The old water supply of the town lacked some of the modern standards of convenience and sanitation. At what used to be called “the head of the town”, i.e., just beyond the Presbyterian Church (1828) and on the Coleraine Road there was a fountain, or piped water supply, from which waster was obtained for domestic purposes. Here, too, horses were watered and potatoes washed; the place was referred to as “The Spout”. On such occasions as Lammas Fair days, When the country girls came to attend the fair, dressed in their Sunday best, they would walk as far as “The Spout”, wash their feet and put on their stockings which, until then, they carried with them.5
(The Diamond, Ballycastle)
At the house, now No. 1 the Diamond, there was a cellar; in this cellar there was a barrel supplied with water by a pipe communicating with a spring behind Nos. 12 and 14 Ann Street. The tenant of the cellar charged a penny a week for access to the barrel. Every Monday morning his customers brought their pennies, filled their wooden vessels (there were few tin cans or zinc buckets in those days) and had free access to the water supply until next Monday. “The man” says Canon Barnes, “who within living memory took the money for the water was named Barney McGrath”. The water was piped into the cellar for the purpose of illicit distillation. The mason who was employed to fit up the place for the still was bound to secrecy, but hankered after the large reward offered for information about illicit distillation. One night the mason on returning home, no one being in the room but his wife and himself, placed the tongs on the hob, his jacket and cap on them and proceeded to talk to them, as to a human being. He told how he had fitted up a still in a house on the Diamond. His wife overheard the words and gave information which brought the coveted reward. There was another well in the Milltown (Mill Street) known as Sally McQuitty’s well.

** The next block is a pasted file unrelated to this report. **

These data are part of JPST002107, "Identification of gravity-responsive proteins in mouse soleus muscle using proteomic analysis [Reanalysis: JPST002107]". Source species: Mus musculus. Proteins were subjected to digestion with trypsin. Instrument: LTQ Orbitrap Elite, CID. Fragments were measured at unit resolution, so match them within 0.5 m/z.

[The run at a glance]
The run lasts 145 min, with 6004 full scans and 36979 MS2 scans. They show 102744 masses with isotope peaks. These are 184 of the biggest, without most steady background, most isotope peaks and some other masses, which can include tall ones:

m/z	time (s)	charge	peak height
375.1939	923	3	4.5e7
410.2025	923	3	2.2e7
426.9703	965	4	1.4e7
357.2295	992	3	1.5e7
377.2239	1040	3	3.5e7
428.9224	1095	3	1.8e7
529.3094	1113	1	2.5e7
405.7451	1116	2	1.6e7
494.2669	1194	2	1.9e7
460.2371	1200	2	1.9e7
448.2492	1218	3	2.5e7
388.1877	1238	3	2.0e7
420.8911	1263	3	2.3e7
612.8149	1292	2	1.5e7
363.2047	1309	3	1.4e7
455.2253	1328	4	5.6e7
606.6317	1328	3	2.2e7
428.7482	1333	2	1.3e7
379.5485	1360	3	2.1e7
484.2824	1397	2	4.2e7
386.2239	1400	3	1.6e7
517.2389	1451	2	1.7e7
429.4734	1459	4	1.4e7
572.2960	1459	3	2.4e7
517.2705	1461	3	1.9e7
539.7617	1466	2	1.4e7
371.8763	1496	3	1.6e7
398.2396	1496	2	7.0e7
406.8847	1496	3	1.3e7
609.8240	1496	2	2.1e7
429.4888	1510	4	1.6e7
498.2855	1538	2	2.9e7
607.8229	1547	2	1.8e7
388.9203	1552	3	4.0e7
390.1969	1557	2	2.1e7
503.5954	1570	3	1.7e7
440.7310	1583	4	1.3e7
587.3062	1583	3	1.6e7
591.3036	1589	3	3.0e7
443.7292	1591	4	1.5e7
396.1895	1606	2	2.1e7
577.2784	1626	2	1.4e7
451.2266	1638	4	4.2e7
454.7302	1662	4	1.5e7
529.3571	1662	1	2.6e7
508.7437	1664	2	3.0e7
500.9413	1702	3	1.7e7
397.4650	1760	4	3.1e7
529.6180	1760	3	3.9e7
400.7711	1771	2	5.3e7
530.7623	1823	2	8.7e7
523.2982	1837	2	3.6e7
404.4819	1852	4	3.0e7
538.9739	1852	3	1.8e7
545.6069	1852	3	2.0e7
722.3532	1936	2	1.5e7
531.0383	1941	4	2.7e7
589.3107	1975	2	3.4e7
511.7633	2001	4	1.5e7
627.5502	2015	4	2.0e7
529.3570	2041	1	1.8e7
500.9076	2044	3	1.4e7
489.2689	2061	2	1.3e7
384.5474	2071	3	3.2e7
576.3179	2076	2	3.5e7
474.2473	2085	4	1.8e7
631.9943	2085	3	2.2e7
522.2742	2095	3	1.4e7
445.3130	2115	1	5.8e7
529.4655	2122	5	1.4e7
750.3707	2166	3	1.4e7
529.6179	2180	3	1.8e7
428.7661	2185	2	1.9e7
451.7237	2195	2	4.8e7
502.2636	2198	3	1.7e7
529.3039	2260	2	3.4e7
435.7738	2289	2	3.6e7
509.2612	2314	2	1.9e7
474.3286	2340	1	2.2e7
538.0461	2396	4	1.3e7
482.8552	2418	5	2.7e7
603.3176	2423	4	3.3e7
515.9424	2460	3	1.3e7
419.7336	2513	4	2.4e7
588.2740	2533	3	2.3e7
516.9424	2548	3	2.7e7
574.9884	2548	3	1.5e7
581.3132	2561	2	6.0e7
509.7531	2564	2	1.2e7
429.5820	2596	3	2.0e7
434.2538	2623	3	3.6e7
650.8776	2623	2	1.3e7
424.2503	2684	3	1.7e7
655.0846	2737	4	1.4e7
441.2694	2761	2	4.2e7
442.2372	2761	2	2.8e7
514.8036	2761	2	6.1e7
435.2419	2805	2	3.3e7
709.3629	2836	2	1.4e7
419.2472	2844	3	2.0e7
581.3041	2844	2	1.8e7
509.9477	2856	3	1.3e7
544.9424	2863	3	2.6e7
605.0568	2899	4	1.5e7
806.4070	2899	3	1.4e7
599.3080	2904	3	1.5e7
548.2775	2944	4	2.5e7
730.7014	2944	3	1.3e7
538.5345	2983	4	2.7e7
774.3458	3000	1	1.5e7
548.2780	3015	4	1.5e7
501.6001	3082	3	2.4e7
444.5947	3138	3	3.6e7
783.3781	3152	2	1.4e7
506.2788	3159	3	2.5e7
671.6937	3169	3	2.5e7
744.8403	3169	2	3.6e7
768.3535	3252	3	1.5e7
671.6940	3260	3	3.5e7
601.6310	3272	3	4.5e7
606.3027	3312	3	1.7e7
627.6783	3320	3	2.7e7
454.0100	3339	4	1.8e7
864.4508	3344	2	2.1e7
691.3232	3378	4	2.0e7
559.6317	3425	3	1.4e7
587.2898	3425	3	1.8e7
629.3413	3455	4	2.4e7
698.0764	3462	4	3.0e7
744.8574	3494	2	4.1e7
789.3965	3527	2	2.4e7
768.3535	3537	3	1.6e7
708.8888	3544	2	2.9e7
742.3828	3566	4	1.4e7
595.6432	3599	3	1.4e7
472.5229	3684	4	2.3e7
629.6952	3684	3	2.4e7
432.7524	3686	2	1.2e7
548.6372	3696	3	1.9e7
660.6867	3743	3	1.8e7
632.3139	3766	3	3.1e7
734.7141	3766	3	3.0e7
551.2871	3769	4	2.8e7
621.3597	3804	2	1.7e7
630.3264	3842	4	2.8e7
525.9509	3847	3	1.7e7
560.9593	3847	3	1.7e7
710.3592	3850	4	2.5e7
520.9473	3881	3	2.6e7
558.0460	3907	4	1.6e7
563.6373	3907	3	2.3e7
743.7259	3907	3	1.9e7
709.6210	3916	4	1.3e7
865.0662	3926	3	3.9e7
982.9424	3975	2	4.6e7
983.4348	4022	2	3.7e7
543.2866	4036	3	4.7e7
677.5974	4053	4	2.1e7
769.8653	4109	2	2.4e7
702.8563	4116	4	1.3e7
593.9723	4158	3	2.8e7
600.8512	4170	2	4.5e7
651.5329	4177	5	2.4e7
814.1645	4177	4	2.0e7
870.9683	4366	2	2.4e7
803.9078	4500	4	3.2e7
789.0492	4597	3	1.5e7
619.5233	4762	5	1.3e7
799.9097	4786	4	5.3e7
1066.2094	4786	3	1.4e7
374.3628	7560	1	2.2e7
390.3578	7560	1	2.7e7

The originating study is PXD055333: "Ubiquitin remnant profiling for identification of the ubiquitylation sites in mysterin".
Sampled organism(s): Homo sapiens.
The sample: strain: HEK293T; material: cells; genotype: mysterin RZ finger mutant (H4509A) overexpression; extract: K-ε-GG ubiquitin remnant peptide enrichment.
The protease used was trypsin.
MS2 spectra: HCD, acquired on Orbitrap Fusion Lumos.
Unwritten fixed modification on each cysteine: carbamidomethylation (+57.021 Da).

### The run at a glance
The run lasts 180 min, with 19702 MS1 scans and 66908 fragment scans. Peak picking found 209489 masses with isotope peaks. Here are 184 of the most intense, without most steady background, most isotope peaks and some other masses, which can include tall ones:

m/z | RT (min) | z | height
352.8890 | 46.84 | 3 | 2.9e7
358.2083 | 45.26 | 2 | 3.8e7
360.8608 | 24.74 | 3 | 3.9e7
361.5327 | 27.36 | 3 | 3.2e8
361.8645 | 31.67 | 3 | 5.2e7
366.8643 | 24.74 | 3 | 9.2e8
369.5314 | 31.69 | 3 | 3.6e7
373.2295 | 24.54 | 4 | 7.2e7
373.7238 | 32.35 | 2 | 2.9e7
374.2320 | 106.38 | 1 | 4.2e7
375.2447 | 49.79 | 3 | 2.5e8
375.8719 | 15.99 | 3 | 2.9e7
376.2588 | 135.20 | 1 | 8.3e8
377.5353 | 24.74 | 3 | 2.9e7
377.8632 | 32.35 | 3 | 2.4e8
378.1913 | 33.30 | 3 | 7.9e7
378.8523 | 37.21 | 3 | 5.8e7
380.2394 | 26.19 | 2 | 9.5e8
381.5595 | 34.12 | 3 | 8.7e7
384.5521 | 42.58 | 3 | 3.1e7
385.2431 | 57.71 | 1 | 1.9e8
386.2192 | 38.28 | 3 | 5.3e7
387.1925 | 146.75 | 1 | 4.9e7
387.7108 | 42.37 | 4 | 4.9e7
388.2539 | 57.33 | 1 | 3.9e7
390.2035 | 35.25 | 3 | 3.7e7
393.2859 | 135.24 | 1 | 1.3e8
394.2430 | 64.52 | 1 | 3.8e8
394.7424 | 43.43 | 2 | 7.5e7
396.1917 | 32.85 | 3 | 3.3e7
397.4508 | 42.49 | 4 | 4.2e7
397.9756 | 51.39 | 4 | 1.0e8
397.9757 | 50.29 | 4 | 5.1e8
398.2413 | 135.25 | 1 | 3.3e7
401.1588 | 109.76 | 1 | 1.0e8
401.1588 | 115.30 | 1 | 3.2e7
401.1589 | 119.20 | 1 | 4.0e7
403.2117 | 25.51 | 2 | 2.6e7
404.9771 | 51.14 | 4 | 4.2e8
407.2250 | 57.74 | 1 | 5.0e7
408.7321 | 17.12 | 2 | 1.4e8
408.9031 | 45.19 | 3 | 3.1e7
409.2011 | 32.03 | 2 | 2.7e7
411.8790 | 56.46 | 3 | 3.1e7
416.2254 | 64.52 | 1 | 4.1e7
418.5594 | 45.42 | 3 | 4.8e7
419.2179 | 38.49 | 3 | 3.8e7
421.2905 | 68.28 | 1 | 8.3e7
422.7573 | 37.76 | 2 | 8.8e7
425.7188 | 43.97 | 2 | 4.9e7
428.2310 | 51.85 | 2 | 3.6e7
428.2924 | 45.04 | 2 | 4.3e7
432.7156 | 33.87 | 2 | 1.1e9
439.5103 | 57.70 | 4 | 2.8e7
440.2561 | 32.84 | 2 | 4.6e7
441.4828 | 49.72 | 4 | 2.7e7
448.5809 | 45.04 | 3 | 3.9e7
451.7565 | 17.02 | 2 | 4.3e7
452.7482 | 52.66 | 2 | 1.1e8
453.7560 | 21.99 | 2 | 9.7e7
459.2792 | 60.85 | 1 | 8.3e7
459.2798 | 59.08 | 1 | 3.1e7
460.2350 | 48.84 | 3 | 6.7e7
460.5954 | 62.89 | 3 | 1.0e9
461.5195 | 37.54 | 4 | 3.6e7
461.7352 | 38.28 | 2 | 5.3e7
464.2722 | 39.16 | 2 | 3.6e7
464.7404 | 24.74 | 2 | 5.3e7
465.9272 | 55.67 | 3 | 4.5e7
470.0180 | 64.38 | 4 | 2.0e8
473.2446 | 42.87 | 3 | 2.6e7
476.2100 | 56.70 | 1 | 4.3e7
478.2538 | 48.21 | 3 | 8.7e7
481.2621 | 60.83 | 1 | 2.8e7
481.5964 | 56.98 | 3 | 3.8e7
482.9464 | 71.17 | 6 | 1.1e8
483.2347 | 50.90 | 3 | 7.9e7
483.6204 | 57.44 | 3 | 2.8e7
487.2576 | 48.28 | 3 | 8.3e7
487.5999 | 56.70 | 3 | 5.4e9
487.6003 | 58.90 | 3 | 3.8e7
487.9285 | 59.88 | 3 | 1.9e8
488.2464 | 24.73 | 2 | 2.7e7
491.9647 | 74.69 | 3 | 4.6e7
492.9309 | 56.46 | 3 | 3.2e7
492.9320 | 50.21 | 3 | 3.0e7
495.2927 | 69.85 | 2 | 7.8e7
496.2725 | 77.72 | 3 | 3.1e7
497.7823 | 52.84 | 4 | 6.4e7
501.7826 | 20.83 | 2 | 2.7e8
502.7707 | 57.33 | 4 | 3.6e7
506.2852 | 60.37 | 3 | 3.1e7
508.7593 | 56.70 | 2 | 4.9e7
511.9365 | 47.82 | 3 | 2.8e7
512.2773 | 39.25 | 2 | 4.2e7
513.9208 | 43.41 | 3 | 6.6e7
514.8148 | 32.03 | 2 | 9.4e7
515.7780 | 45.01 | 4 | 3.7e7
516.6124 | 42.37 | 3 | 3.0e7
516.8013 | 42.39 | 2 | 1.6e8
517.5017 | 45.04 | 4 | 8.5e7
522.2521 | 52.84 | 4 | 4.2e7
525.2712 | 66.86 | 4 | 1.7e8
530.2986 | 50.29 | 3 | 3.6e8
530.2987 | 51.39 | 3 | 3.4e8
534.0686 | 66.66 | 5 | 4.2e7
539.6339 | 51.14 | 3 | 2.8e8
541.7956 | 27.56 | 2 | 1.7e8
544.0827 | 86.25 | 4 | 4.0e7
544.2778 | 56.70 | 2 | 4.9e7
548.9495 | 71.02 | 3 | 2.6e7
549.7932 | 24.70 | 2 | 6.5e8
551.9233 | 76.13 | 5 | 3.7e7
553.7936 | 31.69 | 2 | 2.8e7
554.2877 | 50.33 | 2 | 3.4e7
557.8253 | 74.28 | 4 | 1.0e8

The town had a piped water supply of sorts that probably dated from the early years of last century. This supply was collected in two small stone and brick “reservoirs” the remains of one of which may still be seen. It is situated in what was called “The Workhouse Field” and served the market precinct of the town. This field is on the right hand side of Market Street, as one proceeds from the Diamond. It adjoins the only part of the street that as yet, remains unbuilt. The other “reservoir” served the Quay precinct and was situated in the (former) Orchard Field. It occupied a site near the junction of what are now Strandview Road and Cedar Avenue, as one proceeds from North Street towards the Rathlin Road. The present water supply dates from 1891 and has been greatly modernised Since then.